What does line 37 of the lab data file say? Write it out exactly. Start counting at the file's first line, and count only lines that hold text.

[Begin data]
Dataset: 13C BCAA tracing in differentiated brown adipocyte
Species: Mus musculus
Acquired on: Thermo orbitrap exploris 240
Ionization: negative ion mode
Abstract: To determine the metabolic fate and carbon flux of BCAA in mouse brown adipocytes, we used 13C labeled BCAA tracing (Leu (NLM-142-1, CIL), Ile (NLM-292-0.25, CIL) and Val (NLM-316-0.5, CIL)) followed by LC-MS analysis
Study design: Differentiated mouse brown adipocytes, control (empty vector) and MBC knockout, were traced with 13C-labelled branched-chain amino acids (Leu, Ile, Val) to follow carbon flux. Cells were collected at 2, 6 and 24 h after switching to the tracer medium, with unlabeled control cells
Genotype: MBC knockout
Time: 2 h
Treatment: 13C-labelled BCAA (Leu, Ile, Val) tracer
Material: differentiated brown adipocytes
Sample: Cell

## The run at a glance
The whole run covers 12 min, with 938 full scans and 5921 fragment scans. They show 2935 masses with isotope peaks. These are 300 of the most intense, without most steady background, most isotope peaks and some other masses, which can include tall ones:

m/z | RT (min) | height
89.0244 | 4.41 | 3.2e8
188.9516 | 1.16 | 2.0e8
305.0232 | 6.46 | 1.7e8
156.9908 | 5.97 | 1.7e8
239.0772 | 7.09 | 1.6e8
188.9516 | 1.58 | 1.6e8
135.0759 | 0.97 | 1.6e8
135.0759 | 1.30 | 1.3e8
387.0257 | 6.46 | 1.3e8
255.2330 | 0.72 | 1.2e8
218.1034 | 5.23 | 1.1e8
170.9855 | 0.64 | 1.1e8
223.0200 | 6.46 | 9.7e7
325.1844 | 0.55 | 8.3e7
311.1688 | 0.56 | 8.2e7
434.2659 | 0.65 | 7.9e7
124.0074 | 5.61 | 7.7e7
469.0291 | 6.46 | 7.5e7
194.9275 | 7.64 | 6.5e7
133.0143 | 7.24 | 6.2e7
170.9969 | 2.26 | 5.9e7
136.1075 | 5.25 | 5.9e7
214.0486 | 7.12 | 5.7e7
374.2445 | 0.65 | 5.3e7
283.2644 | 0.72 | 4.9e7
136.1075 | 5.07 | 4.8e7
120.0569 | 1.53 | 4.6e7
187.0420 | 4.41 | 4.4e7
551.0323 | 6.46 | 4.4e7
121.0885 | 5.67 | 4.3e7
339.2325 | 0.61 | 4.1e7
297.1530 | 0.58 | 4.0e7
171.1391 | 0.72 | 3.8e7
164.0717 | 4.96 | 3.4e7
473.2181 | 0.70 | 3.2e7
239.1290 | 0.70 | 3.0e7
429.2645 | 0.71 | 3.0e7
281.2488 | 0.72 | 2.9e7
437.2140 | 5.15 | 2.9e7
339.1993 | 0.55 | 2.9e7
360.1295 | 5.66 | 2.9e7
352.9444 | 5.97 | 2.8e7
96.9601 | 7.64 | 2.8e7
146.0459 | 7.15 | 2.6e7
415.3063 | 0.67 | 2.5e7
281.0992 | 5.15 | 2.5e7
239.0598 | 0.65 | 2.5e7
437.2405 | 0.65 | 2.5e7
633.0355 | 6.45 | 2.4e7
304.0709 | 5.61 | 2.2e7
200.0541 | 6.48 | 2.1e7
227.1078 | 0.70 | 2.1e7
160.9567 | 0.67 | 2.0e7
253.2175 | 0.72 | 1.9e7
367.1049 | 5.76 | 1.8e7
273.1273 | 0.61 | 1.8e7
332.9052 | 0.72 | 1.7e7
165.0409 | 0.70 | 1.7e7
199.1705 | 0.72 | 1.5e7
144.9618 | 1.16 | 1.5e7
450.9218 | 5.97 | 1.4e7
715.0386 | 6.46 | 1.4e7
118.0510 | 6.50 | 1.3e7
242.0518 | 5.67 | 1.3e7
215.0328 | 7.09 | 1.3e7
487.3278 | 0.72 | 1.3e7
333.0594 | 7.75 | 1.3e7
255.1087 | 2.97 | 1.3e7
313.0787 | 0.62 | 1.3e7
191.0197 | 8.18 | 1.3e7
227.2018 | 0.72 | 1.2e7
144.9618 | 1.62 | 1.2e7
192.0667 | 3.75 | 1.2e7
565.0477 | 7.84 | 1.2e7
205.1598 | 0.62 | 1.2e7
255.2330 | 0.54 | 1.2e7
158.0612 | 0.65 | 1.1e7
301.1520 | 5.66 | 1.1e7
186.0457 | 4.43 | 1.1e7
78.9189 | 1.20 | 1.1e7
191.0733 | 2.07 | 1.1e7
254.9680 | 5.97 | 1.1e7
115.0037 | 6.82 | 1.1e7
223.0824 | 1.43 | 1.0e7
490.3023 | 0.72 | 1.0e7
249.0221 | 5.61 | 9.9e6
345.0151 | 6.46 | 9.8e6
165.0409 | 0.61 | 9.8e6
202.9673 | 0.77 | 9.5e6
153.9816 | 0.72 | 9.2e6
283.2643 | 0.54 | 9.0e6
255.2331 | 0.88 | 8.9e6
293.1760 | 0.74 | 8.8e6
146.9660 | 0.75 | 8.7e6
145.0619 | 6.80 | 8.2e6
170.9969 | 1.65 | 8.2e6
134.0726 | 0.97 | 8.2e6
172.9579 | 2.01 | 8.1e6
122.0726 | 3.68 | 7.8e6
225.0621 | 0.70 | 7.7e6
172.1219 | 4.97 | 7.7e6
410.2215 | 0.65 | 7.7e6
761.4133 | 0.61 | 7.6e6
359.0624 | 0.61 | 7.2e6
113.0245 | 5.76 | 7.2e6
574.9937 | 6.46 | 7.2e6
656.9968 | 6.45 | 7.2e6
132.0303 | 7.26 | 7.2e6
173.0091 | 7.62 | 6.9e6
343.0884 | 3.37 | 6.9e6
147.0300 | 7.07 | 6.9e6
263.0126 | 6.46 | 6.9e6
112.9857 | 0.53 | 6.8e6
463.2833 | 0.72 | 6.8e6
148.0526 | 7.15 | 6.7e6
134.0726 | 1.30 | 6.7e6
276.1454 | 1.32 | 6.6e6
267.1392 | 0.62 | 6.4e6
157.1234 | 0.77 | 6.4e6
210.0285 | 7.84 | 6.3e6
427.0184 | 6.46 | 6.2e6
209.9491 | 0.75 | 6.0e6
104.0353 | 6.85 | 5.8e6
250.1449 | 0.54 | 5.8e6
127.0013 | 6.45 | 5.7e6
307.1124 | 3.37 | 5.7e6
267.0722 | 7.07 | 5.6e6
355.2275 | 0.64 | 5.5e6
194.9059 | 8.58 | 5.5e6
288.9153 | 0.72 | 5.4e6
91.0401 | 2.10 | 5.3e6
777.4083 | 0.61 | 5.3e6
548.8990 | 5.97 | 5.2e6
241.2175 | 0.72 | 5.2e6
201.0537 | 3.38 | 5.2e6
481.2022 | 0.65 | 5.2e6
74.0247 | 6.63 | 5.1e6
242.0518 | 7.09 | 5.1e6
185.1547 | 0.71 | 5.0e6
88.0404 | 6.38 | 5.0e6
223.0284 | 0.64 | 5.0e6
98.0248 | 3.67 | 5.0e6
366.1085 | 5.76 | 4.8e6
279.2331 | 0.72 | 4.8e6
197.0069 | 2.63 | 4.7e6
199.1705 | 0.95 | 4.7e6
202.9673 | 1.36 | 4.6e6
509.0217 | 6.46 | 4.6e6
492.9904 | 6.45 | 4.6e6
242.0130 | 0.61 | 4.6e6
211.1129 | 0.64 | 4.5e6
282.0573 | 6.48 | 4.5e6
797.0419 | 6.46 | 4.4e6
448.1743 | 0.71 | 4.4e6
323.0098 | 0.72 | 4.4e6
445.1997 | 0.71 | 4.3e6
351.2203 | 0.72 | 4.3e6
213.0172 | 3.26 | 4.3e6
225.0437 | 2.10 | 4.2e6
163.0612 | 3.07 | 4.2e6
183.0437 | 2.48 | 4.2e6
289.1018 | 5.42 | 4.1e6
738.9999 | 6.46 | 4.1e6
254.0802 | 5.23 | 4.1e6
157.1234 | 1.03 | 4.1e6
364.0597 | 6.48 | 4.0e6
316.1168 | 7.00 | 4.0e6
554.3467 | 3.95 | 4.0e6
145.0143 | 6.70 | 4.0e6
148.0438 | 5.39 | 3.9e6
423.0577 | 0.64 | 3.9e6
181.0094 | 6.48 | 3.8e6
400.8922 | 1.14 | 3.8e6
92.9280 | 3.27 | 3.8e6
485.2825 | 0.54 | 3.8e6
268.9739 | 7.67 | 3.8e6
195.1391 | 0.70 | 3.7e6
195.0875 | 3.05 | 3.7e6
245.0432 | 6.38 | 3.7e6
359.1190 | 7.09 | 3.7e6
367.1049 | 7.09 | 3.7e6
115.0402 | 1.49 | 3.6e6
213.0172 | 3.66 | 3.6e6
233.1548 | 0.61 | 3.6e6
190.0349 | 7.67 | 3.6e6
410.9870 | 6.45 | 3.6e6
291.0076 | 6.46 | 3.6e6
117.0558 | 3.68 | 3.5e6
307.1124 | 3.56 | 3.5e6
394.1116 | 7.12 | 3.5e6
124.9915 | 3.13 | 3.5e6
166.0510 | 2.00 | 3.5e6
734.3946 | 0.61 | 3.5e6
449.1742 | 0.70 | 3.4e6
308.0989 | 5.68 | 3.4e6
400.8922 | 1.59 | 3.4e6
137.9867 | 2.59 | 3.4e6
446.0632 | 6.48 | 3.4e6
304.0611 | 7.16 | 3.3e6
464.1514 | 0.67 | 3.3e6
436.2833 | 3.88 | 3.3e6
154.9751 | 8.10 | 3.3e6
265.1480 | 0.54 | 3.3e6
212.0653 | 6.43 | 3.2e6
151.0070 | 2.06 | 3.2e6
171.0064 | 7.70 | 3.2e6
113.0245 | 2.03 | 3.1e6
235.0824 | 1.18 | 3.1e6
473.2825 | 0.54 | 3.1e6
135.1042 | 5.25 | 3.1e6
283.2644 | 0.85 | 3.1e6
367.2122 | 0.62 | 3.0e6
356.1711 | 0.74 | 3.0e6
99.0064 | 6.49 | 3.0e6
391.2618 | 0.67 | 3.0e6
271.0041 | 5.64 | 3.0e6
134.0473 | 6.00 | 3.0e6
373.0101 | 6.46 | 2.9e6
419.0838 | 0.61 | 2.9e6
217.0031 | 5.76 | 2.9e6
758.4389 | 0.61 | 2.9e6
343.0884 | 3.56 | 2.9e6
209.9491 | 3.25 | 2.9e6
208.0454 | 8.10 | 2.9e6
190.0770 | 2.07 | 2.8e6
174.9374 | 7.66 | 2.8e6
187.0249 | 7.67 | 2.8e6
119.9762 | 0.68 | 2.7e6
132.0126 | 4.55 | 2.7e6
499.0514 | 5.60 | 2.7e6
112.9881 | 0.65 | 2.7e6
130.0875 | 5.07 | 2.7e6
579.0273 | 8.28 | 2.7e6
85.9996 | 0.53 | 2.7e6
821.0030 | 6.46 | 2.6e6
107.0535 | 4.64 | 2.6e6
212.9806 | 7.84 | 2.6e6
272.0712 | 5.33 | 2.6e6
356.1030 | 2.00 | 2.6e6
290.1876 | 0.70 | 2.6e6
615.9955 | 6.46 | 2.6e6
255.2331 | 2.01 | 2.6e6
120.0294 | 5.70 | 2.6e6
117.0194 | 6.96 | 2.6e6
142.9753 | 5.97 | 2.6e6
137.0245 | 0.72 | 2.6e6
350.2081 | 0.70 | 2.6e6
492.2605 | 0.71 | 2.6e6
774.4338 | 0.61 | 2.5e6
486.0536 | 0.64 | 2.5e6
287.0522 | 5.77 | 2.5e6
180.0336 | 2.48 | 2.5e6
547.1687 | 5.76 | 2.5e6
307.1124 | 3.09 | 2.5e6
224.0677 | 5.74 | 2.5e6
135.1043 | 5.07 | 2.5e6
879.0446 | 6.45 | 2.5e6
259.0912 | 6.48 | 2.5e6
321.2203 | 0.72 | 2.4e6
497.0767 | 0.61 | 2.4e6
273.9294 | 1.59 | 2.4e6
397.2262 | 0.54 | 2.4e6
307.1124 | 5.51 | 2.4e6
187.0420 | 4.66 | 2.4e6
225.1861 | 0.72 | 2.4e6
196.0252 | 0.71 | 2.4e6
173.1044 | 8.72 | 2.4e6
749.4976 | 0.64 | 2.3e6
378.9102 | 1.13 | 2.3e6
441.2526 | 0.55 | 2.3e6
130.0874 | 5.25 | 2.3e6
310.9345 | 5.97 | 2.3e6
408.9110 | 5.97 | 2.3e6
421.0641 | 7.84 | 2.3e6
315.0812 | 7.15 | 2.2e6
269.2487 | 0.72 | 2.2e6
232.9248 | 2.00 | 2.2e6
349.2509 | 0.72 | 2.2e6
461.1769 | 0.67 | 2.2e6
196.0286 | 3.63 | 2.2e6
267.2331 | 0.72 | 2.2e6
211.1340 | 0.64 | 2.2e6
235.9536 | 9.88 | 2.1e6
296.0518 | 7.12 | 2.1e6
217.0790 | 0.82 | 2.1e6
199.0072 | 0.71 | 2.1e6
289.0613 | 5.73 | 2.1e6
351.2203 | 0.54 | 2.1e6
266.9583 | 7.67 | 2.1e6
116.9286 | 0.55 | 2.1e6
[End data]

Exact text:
214.0486 | 7.12 | 5.7e7